Following a divorce becoming finalized — whether through settlement agreement or following a court determination — either spouse might still have a chance to contest certain determinations made by the court. One and/or each of the spouses can pursue an appeal or alter their divorce decree. Below is an overview of the appeals and alteration processes.
Having Your Divorce Ruling Appealed
Notice of Appeal
An appeal is restricted to some considerable error that happened throughout trial. If you think there was a factual error or law or an abuse of authority by the judge, then the appellate process starts with a notice of appeal to the other party. There are rigorous procedures and time frames about filing and serving these types of notices. Failure to adhere your state and county procedures could end up in forfeiting your right to file an appeal.
The Record on Appeal
The Appellate Brief
The primary documentation of contention on an appeal is a written appellate “brief,” filed by the lawyers for both parties involved. The brief is documentation comprising of legal arguments, backed with source to relevant statutes, case law, the transcript of the reporter, and documentation in the record of the county clerk. The attorneys for those involved present their briefs to the appellate court and they could be allowed the chance to make oral arguments.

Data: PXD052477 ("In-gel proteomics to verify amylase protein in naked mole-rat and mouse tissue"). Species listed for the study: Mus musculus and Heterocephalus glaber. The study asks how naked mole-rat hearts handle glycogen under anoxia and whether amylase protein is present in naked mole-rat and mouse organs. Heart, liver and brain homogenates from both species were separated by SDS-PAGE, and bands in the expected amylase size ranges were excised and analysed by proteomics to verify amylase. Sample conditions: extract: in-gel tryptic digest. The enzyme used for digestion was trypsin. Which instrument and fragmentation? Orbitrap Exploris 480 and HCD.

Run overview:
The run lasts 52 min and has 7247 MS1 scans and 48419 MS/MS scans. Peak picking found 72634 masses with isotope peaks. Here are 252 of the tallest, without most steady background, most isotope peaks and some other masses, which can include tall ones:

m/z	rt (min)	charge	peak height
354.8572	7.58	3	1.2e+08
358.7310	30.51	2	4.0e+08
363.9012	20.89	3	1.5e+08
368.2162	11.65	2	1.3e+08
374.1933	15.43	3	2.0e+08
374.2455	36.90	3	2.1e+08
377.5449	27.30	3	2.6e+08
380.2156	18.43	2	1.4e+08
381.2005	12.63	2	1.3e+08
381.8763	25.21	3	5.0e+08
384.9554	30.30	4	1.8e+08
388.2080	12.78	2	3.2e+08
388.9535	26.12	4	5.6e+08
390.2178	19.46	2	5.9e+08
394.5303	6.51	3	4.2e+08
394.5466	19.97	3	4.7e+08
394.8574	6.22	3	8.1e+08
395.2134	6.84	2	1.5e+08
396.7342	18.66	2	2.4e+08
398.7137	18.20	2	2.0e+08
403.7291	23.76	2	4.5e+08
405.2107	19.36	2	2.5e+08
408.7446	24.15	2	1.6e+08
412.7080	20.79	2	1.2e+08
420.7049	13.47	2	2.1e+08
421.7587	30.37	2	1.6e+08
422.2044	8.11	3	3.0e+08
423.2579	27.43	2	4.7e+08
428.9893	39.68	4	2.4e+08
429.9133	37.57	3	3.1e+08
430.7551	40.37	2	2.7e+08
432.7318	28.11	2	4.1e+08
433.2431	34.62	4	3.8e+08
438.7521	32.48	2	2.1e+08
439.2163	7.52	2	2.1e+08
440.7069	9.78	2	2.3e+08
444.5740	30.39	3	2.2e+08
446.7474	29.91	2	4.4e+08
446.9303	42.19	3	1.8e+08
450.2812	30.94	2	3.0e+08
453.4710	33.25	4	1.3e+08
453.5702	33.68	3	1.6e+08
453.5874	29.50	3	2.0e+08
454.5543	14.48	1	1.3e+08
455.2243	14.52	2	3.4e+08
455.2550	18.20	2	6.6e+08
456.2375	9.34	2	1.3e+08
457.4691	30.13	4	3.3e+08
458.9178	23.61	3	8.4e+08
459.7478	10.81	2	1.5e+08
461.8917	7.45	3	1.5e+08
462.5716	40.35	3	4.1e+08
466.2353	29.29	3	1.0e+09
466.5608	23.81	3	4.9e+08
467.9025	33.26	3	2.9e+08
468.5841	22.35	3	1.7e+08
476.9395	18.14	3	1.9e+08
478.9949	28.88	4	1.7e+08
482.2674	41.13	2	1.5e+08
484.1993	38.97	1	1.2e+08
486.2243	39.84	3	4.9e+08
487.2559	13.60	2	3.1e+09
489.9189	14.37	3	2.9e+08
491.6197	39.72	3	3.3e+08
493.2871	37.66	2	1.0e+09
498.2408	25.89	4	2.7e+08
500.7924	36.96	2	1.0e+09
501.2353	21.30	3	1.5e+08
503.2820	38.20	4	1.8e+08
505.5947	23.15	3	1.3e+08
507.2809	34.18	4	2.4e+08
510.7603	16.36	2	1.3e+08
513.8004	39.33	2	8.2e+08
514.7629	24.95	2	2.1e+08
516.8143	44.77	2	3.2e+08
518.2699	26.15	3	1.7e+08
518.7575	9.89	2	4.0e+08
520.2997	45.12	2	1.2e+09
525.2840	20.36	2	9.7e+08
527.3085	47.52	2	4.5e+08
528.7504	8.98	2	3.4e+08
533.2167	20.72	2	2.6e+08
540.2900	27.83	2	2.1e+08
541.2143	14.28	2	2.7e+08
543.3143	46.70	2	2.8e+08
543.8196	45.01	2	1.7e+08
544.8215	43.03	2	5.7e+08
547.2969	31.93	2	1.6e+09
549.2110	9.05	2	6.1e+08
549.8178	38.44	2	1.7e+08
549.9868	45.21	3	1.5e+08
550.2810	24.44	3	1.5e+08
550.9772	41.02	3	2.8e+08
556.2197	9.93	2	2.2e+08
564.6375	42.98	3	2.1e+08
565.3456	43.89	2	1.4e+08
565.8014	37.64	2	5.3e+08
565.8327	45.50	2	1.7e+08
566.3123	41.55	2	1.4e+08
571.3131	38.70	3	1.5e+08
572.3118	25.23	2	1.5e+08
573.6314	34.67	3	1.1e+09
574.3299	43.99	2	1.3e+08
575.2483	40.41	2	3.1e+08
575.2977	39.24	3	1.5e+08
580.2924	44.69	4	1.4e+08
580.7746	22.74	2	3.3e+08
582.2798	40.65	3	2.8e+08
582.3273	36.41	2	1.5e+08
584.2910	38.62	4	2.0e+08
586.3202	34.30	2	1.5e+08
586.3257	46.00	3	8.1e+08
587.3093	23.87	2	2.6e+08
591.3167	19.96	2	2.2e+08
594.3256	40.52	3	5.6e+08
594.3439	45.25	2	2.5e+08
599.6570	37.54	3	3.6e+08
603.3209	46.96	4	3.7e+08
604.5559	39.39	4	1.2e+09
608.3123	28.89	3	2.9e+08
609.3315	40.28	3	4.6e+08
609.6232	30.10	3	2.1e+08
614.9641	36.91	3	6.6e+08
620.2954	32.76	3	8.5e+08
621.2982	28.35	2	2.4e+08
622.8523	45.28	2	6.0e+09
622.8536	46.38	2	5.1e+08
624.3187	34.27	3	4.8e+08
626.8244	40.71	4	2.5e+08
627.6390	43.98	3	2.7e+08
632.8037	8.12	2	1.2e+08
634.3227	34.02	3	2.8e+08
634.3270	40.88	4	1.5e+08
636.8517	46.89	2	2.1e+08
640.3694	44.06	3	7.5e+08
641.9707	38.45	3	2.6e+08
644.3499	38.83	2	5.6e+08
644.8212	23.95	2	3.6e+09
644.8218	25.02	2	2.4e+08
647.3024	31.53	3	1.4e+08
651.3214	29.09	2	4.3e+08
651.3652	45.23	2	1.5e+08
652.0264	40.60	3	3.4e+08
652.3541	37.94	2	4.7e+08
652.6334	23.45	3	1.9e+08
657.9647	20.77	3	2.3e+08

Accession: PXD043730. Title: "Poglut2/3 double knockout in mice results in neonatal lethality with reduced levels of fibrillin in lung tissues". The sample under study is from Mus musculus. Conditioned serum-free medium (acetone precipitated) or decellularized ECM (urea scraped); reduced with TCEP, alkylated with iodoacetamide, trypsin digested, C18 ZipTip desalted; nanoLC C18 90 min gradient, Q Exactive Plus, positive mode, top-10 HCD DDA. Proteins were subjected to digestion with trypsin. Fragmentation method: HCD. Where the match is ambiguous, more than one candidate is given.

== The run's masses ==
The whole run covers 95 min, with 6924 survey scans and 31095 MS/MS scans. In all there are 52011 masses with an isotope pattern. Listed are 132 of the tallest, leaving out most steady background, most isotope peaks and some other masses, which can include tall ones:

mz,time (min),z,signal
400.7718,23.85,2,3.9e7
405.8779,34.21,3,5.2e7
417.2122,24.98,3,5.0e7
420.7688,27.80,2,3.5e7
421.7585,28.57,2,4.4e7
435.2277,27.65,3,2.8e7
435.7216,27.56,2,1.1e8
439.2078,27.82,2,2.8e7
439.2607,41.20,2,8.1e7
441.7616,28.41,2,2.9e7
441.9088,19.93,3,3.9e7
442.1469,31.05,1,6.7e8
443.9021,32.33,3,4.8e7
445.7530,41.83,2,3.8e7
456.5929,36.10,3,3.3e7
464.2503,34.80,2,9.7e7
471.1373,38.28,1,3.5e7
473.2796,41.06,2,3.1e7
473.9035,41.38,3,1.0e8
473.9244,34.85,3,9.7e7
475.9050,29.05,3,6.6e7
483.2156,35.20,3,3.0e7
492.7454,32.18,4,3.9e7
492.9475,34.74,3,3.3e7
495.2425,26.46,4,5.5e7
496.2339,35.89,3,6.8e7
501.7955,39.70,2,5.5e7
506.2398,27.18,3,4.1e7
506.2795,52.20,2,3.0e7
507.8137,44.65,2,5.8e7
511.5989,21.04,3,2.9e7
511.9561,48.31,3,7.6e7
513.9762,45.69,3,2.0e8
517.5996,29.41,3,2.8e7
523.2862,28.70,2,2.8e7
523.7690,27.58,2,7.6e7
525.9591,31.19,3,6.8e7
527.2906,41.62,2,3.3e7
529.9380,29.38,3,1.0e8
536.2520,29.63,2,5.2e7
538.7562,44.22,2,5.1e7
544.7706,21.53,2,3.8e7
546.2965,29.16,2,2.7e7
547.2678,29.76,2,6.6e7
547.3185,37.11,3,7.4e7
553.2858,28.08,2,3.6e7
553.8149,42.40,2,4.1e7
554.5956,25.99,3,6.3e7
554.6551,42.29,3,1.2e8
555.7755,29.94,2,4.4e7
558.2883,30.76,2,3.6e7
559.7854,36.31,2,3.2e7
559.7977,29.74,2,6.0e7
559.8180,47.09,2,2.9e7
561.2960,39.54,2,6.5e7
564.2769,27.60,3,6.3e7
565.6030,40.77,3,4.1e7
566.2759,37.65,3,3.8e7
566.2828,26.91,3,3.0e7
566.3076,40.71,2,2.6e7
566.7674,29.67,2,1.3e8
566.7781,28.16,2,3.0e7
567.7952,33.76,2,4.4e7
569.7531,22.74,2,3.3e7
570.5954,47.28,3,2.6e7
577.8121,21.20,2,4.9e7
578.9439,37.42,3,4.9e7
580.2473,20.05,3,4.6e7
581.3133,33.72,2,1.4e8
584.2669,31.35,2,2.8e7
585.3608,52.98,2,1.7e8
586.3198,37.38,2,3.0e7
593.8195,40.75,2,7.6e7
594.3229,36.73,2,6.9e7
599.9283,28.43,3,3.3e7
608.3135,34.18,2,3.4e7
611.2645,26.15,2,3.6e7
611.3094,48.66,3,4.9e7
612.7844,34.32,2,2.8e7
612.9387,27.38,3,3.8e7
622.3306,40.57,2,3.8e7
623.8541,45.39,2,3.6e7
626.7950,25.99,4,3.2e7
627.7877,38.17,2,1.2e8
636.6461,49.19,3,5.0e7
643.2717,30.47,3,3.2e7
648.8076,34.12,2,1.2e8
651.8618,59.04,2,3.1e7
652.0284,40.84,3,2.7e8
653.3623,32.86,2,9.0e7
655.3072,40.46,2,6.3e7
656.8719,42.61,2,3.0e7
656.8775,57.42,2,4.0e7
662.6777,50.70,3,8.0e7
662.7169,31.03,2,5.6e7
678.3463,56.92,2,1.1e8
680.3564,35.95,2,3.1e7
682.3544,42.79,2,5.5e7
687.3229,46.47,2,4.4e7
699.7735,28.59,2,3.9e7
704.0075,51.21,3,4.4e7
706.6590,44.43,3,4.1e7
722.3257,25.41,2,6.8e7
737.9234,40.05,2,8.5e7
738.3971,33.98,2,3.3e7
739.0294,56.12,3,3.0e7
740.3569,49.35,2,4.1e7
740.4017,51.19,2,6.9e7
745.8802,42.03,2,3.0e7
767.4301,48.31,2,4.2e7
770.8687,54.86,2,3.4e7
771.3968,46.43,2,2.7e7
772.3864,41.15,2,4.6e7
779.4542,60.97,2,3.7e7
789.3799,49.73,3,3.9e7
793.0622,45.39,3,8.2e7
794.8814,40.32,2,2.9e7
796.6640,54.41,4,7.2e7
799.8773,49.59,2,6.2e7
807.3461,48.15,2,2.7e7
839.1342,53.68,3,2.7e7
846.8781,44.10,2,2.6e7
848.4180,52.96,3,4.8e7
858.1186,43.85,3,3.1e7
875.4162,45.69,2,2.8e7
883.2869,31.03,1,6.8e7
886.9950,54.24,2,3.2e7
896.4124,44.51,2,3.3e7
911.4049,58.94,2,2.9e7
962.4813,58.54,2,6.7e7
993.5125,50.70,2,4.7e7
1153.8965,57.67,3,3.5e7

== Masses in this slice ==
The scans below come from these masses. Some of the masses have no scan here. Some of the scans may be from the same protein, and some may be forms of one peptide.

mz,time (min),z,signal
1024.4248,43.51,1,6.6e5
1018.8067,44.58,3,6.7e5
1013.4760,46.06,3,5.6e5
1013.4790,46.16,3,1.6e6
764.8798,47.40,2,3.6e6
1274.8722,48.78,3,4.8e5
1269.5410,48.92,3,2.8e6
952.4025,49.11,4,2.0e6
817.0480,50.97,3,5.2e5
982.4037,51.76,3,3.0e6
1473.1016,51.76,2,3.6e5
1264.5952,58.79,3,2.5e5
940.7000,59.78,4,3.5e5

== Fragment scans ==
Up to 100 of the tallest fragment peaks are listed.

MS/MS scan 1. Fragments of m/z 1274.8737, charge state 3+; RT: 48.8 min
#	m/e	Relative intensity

The Appellate Decision
After receiving the Record on Appeal and the Appellate Brief, and conducting any necessary oral arguments, the appellate court will make a decision. The timeframe varies by state, but it typically takes 30 to 60 days after having a complete record.
The appellate decision may uphold the trial court’s decision. However, if it doesn’t, the case will be remanded to the trial court to either modify the decision or conduct a new trial.
Motions to Alter the Divorce Decree
The appeals process can be costly and may not produce the desired outcome. On the other hand, a modification, a more cost-effective option, can alter specific aspects of the divorce decree, such as property division, spousal support, child support, custody, and visitation.
To initiate a modification, file a “motion to modify” with the same court that issued the divorce decree. Many states provide forms for this purpose. When crafting the motion, demonstrate changed circumstances justifying the modification, such as job loss or a promotion affecting support payments. Each state has its own rules and evidence requirements for a successful modification.
Modifying child custody is challenging as courts are reluctant to change initial arrangements. However, they may do so when it’s in the child’s best interest and there are compelling changed circumstances. After completing the petition for modification, file it with the court and serve it to your spouse. The court will schedule a hearing, allowing you to present your case.
Need Assistance with an Appeal or Modification? Get the Outcome You Want with an Attorney
Appeals and motions to modify the divorce decree. Findlaw. (2018, September 19). Retrieved December 21, 2021, from https://www.findlaw.com/family/divorce/appeals-and-motions-to-modify-the-divorce-judgment.html